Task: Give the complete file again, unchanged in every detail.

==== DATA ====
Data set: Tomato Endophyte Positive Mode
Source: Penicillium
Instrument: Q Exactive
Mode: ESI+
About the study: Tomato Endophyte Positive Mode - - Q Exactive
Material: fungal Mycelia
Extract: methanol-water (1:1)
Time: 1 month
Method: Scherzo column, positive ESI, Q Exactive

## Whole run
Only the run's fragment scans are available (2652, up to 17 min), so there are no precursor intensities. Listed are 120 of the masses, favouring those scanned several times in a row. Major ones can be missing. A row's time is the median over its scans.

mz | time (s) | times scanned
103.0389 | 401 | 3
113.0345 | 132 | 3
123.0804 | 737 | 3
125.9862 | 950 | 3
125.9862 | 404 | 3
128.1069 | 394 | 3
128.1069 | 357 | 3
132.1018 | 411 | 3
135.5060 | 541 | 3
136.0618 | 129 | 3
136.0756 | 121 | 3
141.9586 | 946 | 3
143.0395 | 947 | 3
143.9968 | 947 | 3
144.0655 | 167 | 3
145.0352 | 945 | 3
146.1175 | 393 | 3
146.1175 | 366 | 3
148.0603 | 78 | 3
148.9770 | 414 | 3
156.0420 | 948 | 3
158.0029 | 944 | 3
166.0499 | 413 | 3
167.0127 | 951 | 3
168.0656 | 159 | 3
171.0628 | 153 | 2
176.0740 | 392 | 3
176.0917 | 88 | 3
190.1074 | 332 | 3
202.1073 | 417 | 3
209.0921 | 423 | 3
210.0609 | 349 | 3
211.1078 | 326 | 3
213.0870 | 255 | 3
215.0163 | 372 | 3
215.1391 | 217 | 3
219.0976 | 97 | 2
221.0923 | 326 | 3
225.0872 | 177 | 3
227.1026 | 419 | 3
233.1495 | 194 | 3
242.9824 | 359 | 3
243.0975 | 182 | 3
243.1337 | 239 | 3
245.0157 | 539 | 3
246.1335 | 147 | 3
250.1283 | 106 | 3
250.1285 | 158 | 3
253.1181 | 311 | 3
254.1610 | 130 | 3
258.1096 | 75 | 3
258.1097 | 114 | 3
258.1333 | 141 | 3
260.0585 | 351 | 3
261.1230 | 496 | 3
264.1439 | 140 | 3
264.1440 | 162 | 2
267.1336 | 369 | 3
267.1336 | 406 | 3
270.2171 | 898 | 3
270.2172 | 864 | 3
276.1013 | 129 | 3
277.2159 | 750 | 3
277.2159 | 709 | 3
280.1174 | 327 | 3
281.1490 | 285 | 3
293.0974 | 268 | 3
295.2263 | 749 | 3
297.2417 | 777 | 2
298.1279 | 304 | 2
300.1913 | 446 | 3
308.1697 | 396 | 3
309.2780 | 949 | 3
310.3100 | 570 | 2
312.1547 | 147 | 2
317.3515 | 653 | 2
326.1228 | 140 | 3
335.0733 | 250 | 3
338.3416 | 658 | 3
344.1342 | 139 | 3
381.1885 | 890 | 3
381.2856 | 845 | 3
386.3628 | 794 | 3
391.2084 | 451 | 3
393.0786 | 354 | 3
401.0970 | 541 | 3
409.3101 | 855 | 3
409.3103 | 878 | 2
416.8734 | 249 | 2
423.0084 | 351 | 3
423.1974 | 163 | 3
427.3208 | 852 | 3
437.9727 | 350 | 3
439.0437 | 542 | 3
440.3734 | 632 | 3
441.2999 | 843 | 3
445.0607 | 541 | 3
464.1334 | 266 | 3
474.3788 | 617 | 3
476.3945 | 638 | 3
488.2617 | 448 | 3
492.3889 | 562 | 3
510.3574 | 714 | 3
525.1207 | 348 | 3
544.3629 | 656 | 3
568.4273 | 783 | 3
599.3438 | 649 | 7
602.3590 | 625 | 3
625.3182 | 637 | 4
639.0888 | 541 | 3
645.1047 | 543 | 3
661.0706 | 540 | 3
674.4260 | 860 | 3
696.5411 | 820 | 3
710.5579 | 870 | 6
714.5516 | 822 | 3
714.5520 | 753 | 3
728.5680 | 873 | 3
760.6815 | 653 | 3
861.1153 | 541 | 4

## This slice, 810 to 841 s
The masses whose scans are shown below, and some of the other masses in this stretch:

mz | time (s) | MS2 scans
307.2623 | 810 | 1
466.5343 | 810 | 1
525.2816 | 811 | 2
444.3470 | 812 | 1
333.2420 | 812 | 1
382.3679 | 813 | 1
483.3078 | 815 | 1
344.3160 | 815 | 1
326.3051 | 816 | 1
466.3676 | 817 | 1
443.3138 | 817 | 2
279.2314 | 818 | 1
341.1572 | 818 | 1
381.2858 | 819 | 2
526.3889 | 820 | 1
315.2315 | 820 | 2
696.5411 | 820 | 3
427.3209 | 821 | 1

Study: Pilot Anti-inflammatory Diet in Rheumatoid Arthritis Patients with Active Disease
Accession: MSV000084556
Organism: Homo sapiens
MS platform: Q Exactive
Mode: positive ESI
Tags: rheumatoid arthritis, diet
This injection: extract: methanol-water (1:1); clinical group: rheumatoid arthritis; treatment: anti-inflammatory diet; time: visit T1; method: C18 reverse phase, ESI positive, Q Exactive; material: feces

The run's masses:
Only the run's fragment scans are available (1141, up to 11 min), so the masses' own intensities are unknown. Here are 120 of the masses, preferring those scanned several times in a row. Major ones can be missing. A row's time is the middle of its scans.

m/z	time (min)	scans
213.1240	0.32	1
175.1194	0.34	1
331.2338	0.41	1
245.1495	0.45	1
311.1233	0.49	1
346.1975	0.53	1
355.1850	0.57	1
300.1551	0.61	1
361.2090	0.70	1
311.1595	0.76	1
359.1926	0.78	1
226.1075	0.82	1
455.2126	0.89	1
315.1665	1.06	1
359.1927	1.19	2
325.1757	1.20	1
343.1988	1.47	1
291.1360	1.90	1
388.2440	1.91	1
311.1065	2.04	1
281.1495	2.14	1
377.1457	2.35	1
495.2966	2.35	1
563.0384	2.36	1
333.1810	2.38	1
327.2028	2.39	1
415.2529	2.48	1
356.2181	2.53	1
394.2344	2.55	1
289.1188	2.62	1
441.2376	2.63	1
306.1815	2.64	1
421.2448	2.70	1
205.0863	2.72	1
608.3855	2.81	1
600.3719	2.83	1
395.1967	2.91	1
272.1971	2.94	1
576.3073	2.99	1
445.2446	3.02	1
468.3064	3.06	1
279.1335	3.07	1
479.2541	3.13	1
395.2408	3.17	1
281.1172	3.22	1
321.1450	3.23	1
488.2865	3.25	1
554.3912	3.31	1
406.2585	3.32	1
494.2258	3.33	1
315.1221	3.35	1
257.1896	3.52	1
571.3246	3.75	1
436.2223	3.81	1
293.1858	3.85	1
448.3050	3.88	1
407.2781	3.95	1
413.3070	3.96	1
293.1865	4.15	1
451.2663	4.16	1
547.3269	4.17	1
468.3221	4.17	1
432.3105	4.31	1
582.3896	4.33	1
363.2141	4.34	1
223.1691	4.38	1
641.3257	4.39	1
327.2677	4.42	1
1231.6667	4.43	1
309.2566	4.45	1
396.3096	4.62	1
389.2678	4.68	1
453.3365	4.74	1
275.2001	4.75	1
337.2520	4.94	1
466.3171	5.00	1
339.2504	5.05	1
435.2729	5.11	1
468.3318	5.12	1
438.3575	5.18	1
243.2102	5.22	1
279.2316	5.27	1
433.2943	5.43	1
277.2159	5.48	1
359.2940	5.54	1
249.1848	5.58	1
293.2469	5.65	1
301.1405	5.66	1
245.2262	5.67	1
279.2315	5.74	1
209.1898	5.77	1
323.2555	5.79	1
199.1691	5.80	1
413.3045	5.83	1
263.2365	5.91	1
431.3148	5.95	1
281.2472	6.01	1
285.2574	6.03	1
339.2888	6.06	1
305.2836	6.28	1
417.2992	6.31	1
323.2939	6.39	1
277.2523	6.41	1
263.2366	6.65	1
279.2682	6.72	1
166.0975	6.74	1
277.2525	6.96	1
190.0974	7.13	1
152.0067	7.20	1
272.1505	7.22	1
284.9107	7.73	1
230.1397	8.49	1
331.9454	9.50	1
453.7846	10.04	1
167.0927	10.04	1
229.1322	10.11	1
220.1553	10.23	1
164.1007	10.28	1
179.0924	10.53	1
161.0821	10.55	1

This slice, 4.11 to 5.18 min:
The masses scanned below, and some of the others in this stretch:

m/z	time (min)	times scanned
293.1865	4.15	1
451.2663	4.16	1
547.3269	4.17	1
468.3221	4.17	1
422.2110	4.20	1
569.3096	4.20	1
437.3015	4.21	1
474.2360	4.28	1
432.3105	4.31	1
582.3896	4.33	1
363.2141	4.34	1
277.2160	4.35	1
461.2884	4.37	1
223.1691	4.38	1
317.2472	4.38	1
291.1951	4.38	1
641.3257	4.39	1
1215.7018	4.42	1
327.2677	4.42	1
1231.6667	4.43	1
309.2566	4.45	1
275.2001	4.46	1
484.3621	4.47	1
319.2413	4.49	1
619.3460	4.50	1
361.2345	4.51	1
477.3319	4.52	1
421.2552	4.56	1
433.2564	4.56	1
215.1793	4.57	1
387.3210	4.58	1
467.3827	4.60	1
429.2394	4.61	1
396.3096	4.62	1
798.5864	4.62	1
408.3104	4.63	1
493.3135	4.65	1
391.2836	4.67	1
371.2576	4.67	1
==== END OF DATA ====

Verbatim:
Data set: Tomato Endophyte Positive Mode
Source: Penicillium
Instrument: Q Exactive
Mode: ESI+
About the study: Tomato Endophyte Positive Mode - - Q Exactive
Material: fungal Mycelia
Extract: methanol-water (1:1)
Time: 1 month
Method: Scherzo column, positive ESI, Q Exactive

## Whole run
Only the run's fragment scans are available (2652, up to 17 min), so there are no precursor intensities. Listed are 120 of the masses, favouring those scanned several times in a row. Major ones can be missing. A row's time is the median over its scans.

mz | time (s) | times scanned
103.0389 | 401 | 3
113.0345 | 132 | 3
123.0804 | 737 | 3
125.9862 | 950 | 3
125.9862 | 404 | 3
128.1069 | 394 | 3
128.1069 | 357 | 3
132.1018 | 411 | 3
135.5060 | 541 | 3
136.0618 | 129 | 3
136.0756 | 121 | 3
141.9586 | 946 | 3
143.0395 | 947 | 3
143.9968 | 947 | 3
144.0655 | 167 | 3
145.0352 | 945 | 3
146.1175 | 393 | 3
146.1175 | 366 | 3
148.0603 | 78 | 3
148.9770 | 414 | 3
156.0420 | 948 | 3
158.0029 | 944 | 3
166.0499 | 413 | 3
167.0127 | 951 | 3
168.0656 | 159 | 3
171.0628 | 153 | 2
176.0740 | 392 | 3
176.0917 | 88 | 3
190.1074 | 332 | 3
202.1073 | 417 | 3
209.0921 | 423 | 3
210.0609 | 349 | 3
211.1078 | 326 | 3
213.0870 | 255 | 3
215.0163 | 372 | 3
215.1391 | 217 | 3
219.0976 | 97 | 2
221.0923 | 326 | 3
225.0872 | 177 | 3
227.1026 | 419 | 3
233.1495 | 194 | 3
242.9824 | 359 | 3
243.0975 | 182 | 3
243.1337 | 239 | 3
245.0157 | 539 | 3
246.1335 | 147 | 3
250.1283 | 106 | 3
250.1285 | 158 | 3
253.1181 | 311 | 3
254.1610 | 130 | 3
258.1096 | 75 | 3
258.1097 | 114 | 3
258.1333 | 141 | 3
260.0585 | 351 | 3
261.1230 | 496 | 3
264.1439 | 140 | 3
264.1440 | 162 | 2
267.1336 | 369 | 3
267.1336 | 406 | 3
270.2171 | 898 | 3
270.2172 | 864 | 3
276.1013 | 129 | 3
277.2159 | 750 | 3
277.2159 | 709 | 3
280.1174 | 327 | 3
281.1490 | 285 | 3
293.0974 | 268 | 3
295.2263 | 749 | 3
297.2417 | 777 | 2
298.1279 | 304 | 2
300.1913 | 446 | 3
308.1697 | 396 | 3
309.2780 | 949 | 3
310.3100 | 570 | 2
312.1547 | 147 | 2
317.3515 | 653 | 2
326.1228 | 140 | 3
335.0733 | 250 | 3
338.3416 | 658 | 3
344.1342 | 139 | 3
381.1885 | 890 | 3
381.2856 | 845 | 3
386.3628 | 794 | 3
391.2084 | 451 | 3
393.0786 | 354 | 3
401.0970 | 541 | 3
409.3101 | 855 | 3
409.3103 | 878 | 2
416.8734 | 249 | 2
423.0084 | 351 | 3
423.1974 | 163 | 3
427.3208 | 852 | 3
437.9727 | 350 | 3
439.0437 | 542 | 3
440.3734 | 632 | 3
441.2999 | 843 | 3
445.0607 | 541 | 3
464.1334 | 266 | 3
474.3788 | 617 | 3
476.3945 | 638 | 3
488.2617 | 448 | 3
492.3889 | 562 | 3
510.3574 | 714 | 3
525.1207 | 348 | 3
544.3629 | 656 | 3
568.4273 | 783 | 3
599.3438 | 649 | 7
602.3590 | 625 | 3
625.3182 | 637 | 4
639.0888 | 541 | 3
645.1047 | 543 | 3
661.0706 | 540 | 3
674.4260 | 860 | 3
696.5411 | 820 | 3
710.5579 | 870 | 6
714.5516 | 822 | 3
714.5520 | 753 | 3
728.5680 | 873 | 3
760.6815 | 653 | 3
861.1153 | 541 | 4

## This slice, 810 to 841 s
The masses whose scans are shown below, and some of the other masses in this stretch:

mz | time (s) | MS2 scans
307.2623 | 810 | 1
466.5343 | 810 | 1
525.2816 | 811 | 2
444.3470 | 812 | 1
333.2420 | 812 | 1
382.3679 | 813 | 1
483.3078 | 815 | 1
344.3160 | 815 | 1
326.3051 | 816 | 1
466.3676 | 817 | 1
443.3138 | 817 | 2
279.2314 | 818 | 1
341.1572 | 818 | 1
381.2858 | 819 | 2
526.3889 | 820 | 1
315.2315 | 820 | 2
696.5411 | 820 | 3
427.3209 | 821 | 1

Study: Pilot Anti-inflammatory Diet in Rheumatoid Arthritis Patients with Active Disease
Accession: MSV000084556
Organism: Homo sapiens
MS platform: Q Exactive
Mode: positive ESI
Tags: rheumatoid arthritis, diet
This injection: extract: methanol-water (1:1); clinical group: rheumatoid arthritis; treatment: anti-inflammatory diet; time: visit T1; method: C18 reverse phase, ESI positive, Q Exactive; material: feces

The run's masses:
Only the run's fragment scans are available (1141, up to 11 min), so the masses' own intensities are unknown. Here are 120 of the masses, preferring those scanned several times in a row. Major ones can be missing. A row's time is the middle of its scans.

m/z	time (min)	scans
213.1240	0.32	1
175.1194	0.34	1
331.2338	0.41	1
245.1495	0.45	1
311.1233	0.49	1
346.1975	0.53	1
355.1850	0.57	1
300.1551	0.61	1
361.2090	0.70	1
311.1595	0.76	1
359.1926	0.78	1
226.1075	0.82	1
455.2126	0.89	1
315.1665	1.06	1
359.1927	1.19	2
325.1757	1.20	1
343.1988	1.47	1
291.1360	1.90	1
388.2440	1.91	1
311.1065	2.04	1
281.1495	2.14	1
377.1457	2.35	1
495.2966	2.35	1
563.0384	2.36	1
333.1810	2.38	1
327.2028	2.39	1
415.2529	2.48	1
356.2181	2.53	1
394.2344	2.55	1
289.1188	2.62	1
441.2376	2.63	1
306.1815	2.64	1
421.2448	2.70	1
205.0863	2.72	1
608.3855	2.81	1
600.3719	2.83	1
395.1967	2.91	1
272.1971	2.94	1
576.3073	2.99	1
445.2446	3.02	1
468.3064	3.06	1
279.1335	3.07	1
479.2541	3.13	1
395.2408	3.17	1
281.1172	3.22	1
321.1450	3.23	1
488.2865	3.25	1
554.3912	3.31	1
406.2585	3.32	1
494.2258	3.33	1
315.1221	3.35	1
257.1896	3.52	1
571.3246	3.75	1
436.2223	3.81	1
293.1858	3.85	1
448.3050	3.88	1
407.2781	3.95	1
413.3070	3.96	1
293.1865	4.15	1
451.2663	4.16	1
547.3269	4.17	1
468.3221	4.17	1
432.3105	4.31	1
582.3896	4.33	1
363.2141	4.34	1
223.1691	4.38	1
641.3257	4.39	1
327.2677	4.42	1
1231.6667	4.43	1
309.2566	4.45	1
396.3096	4.62	1
389.2678	4.68	1
453.3365	4.74	1
275.2001	4.75	1
337.2520	4.94	1
466.3171	5.00	1
339.2504	5.05	1
435.2729	5.11	1
468.3318	5.12	1
438.3575	5.18	1
243.2102	5.22	1
279.2316	5.27	1
433.2943	5.43	1
277.2159	5.48	1
359.2940	5.54	1
249.1848	5.58	1
293.2469	5.65	1
301.1405	5.66	1
245.2262	5.67	1
279.2315	5.74	1
209.1898	5.77	1
323.2555	5.79	1
199.1691	5.80	1
413.3045	5.83	1
263.2365	5.91	1
431.3148	5.95	1
281.2472	6.01	1
285.2574	6.03	1
339.2888	6.06	1
305.2836	6.28	1
417.2992	6.31	1
323.2939	6.39	1
277.2523	6.41	1
263.2366	6.65	1
279.2682	6.72	1
166.0975	6.74	1
277.2525	6.96	1
190.0974	7.13	1
152.0067	7.20	1
272.1505	7.22	1
284.9107	7.73	1
230.1397	8.49	1
331.9454	9.50	1
453.7846	10.04	1
167.0927	10.04	1
229.1322	10.11	1
220.1553	10.23	1
164.1007	10.28	1
179.0924	10.53	1
161.0821	10.55	1

This slice, 4.11 to 5.18 min:
The masses scanned below, and some of the others in this stretch:

m/z	time (min)	times scanned
293.1865	4.15	1
451.2663	4.16	1
547.3269	4.17	1
468.3221	4.17	1
422.2110	4.20	1
569.3096	4.20	1
437.3015	4.21	1
474.2360	4.28	1
432.3105	4.31	1
582.3896	4.33	1
363.2141	4.34	1
277.2160	4.35	1
461.2884	4.37	1
223.1691	4.38	1
317.2472	4.38	1
291.1951	4.38	1
641.3257	4.39	1
1215.7018	4.42	1
327.2677	4.42	1
1231.6667	4.43	1
309.2566	4.45	1
275.2001	4.46	1
484.3621	4.47	1
319.2413	4.49	1
619.3460	4.50	1
361.2345	4.51	1
477.3319	4.52	1
421.2552	4.56	1
433.2564	4.56	1
215.1793	4.57	1
387.3210	4.58	1
467.3827	4.60	1
429.2394	4.61	1
396.3096	4.62	1
798.5864	4.62	1
408.3104	4.63	1
493.3135	4.65	1
391.2836	4.67	1
371.2576	4.67	1